One day Tesla will be worth more than Apple, claimed Elon Musk, the man who hopes to begin colonising Mars before the next decade is out.
“It’s only hubris if I fail” said Julius Caesar.
If we act likes gods, we are doomed to fail, or so we are told. Daedalus is the first example, he made wings from the feathers of birds, glued them together with wax, and he and his son Icarus, took to the skies, like gods. They flew too close to the sun, the wax melted, and Icarus fell to the Earth.
Elon Musk, possibly the most remarkable man on the planet, warns that he “may be delusional.”
But he says, he can see a clear path to how Tesla (worth $51 billion) can become bigger than Apple (worth 750 billion, or so), or least bigger than Apple is now.
Why, or how?
Because Tesla is “getting good at building the machine that builds the machine,” said Musk.
He explained: “The programming of the robots and how they interact is far more complex than the software in the car. I think this is going to be a very difficult thing for other manufacturers to copy. I wouldn’t want to be in their position.”
Here is the snag.
In Q1 Tesla saw operating expenses rise by 32 per cent, but revenues only increased by 18 per cent.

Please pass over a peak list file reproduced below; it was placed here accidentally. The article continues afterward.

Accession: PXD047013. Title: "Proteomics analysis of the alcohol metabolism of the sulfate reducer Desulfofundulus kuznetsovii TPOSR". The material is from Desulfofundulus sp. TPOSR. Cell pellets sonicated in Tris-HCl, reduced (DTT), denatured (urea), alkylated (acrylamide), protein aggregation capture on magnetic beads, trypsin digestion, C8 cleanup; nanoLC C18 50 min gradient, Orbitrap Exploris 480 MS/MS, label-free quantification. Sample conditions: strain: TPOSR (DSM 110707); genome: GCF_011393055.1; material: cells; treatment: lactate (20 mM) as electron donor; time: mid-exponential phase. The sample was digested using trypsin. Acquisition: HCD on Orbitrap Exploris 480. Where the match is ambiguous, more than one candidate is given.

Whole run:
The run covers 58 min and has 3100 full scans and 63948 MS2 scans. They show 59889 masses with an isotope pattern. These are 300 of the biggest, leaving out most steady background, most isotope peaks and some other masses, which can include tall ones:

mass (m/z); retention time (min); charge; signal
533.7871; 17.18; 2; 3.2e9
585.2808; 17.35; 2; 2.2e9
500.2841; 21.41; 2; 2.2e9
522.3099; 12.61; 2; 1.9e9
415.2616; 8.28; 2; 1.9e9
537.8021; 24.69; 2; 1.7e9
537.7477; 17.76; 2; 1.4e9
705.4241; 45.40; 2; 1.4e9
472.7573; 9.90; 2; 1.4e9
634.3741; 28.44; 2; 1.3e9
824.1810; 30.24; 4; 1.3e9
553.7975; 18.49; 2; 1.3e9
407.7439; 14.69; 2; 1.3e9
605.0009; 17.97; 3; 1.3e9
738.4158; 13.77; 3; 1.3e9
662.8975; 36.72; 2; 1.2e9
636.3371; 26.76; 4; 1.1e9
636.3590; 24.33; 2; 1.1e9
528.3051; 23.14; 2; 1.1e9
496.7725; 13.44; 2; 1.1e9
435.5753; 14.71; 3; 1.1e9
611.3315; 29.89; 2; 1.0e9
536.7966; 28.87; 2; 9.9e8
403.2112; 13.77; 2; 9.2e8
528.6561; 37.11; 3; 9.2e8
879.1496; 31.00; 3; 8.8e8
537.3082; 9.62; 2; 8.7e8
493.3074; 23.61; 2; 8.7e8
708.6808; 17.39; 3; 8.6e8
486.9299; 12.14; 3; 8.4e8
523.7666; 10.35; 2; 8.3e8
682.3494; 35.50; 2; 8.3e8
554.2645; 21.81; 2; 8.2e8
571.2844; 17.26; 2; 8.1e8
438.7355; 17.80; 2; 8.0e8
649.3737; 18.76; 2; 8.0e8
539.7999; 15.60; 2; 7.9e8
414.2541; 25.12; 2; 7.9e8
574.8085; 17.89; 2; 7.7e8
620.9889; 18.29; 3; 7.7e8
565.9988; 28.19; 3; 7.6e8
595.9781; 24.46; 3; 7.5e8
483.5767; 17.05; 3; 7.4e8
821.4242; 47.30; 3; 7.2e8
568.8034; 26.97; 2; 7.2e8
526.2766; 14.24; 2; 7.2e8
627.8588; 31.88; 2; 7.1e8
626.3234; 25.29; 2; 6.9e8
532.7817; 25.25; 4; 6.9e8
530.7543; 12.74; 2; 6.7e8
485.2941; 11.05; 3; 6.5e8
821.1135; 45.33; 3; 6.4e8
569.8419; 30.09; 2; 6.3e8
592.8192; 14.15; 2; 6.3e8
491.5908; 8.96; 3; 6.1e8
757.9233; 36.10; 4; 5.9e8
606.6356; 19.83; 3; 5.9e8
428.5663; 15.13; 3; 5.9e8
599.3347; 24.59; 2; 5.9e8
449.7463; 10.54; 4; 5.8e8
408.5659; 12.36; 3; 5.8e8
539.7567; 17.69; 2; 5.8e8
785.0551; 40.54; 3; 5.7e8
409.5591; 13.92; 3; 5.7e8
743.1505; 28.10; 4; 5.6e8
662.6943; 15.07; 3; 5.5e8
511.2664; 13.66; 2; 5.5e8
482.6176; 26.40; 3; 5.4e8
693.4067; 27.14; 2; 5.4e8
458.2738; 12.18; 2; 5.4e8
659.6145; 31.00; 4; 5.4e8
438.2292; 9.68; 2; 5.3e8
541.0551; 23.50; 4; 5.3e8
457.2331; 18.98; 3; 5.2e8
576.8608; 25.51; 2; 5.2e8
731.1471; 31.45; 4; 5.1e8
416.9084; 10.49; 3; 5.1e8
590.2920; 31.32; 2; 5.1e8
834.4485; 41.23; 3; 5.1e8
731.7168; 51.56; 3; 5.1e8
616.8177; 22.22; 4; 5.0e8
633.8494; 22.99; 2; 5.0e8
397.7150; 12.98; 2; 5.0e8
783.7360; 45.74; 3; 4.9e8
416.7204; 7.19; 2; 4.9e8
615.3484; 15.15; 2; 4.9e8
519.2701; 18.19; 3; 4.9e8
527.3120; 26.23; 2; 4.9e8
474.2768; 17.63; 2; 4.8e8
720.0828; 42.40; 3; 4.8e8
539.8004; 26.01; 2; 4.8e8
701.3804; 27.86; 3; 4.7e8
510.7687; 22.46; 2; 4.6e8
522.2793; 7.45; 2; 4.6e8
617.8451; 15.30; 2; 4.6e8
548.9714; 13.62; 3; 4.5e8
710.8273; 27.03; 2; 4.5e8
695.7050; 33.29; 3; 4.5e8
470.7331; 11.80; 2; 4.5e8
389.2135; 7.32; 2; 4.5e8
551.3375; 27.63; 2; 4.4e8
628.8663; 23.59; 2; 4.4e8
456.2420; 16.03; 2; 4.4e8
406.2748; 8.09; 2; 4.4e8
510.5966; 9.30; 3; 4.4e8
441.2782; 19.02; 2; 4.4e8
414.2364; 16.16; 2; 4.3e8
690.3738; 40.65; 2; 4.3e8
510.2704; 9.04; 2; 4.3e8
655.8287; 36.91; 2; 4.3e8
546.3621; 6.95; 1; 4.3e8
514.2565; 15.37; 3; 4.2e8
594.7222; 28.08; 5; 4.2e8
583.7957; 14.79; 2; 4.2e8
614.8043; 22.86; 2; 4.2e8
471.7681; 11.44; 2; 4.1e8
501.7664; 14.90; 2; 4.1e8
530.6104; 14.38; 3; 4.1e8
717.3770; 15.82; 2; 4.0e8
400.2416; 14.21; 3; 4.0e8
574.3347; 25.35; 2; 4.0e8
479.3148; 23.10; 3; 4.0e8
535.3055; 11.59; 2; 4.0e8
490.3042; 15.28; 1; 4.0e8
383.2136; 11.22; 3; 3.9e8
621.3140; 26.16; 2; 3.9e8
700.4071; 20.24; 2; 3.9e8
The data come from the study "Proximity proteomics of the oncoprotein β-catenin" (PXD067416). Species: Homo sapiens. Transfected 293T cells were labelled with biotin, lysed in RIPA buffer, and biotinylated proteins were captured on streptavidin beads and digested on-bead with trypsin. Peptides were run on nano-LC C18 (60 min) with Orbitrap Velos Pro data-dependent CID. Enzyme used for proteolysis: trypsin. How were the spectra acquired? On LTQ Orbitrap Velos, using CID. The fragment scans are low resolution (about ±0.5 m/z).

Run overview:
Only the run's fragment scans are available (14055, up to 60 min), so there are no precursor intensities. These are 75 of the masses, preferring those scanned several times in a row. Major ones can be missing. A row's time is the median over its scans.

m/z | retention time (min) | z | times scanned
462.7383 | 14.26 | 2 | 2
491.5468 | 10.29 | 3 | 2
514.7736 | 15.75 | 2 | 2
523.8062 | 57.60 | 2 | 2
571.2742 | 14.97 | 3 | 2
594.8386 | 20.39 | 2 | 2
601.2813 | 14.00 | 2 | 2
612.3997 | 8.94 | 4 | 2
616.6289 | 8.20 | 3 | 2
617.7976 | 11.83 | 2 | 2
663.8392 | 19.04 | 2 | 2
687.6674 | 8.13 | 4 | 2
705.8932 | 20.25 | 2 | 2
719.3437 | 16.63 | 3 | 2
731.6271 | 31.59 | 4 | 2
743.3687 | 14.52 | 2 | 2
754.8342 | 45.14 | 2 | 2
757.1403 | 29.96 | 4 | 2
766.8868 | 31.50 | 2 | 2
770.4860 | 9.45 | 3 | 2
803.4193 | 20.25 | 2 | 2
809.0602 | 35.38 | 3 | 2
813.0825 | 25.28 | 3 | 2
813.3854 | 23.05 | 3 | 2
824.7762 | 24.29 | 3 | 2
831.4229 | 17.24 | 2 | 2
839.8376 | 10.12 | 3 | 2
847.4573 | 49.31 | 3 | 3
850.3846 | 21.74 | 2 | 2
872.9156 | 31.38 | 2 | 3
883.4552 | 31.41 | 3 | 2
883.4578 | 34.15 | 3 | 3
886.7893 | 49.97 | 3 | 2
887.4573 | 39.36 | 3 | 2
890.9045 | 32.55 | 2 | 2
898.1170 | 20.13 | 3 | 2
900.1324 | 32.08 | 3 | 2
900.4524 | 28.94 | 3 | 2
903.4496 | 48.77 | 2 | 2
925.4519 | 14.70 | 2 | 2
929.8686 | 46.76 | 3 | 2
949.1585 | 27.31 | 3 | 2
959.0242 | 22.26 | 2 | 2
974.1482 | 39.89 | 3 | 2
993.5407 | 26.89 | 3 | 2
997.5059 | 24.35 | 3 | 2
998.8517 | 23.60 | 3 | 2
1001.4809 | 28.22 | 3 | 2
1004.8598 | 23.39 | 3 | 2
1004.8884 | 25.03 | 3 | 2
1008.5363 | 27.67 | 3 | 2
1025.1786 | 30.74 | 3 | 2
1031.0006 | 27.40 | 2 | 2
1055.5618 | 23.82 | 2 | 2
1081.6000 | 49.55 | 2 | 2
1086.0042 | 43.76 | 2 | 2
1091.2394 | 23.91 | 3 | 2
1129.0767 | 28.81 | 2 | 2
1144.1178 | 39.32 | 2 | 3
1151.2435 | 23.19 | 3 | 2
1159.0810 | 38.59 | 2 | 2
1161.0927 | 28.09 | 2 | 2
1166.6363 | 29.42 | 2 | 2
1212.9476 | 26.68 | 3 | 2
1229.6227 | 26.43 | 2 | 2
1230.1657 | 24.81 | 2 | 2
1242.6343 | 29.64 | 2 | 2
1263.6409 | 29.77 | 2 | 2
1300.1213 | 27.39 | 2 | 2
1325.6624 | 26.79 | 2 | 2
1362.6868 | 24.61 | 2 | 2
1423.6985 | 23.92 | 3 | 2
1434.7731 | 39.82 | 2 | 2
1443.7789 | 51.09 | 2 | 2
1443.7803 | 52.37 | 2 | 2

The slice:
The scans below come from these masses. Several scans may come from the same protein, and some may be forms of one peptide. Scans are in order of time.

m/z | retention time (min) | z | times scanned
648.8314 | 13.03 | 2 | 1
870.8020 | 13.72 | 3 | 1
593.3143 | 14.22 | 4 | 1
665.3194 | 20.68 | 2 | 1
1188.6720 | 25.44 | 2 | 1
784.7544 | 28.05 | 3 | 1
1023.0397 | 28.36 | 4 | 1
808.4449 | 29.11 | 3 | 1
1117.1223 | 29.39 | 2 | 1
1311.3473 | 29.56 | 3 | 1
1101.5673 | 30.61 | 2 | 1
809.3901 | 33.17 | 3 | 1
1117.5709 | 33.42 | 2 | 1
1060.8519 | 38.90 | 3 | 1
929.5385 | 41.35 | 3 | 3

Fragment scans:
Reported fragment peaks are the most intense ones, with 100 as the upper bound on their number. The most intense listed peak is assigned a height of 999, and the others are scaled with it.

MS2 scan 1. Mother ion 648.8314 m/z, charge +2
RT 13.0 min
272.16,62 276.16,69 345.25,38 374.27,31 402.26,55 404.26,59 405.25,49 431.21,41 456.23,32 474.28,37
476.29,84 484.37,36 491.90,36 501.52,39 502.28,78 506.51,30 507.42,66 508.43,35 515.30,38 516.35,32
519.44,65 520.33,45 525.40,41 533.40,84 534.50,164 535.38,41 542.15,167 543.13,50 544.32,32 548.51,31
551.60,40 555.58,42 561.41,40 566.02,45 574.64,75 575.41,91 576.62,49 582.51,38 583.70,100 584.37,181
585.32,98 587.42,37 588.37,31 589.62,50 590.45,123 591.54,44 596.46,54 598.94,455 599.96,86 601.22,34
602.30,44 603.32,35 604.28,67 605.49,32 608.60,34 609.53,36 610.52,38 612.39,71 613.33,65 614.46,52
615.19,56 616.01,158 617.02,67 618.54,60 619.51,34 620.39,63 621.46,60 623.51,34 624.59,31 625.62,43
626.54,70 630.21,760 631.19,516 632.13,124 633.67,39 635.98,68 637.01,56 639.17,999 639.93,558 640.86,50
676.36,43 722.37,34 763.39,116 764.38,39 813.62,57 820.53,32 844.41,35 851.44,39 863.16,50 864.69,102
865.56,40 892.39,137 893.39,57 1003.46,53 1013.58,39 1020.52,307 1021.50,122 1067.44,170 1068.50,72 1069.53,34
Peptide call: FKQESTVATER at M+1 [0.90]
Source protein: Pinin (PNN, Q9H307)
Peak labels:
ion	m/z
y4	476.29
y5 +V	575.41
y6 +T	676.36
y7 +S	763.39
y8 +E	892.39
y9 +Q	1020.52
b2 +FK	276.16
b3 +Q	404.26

Then again, it does seem that sales at Tesla were hit, as the would-be customers awaited the arrival of the Tesla 3.
But can it happen?
Can Tesla really come to rival Apple for the title world’s biggest company?
The Tesla business model needs investors to believe at least some of the hype. For it to really become a player that rivals the traditional car companies for market share – in addition to market cap, as it is already doing – Tesla needs scale.
The more cars and solar panels and solar roofs it can make, the more it can get the cost of its batteries down, reducing the cost of its cars, creating a true mass market.
Tesla is also a pioneer in autonomous cars, and when Musk says the “programming of the robots and how they interact is far more complex than the software in the car” he is not wrong.
But Tesla is in a chicken and egg situation. It needs scale to get costs down and sell more cars, but to get scale it needs to sell more cars.
How do you make the breakthrough? One thing is for sure, you won’t achieve it by setting modest targets.
In fact, if his recent TED interview is any guide, Musk is not arrogant, is not, on the face of it full of hubris, he is simply charged with a desire to save the planet.
Thomas Sowell once said: "Some of the biggest cases of mistaken identity are among intellectuals who have trouble remembering that they are not God.”
But then Caser also said “I came, I saw, I conquered.”
Musk may yet conquer, and if he does, we will all be winners.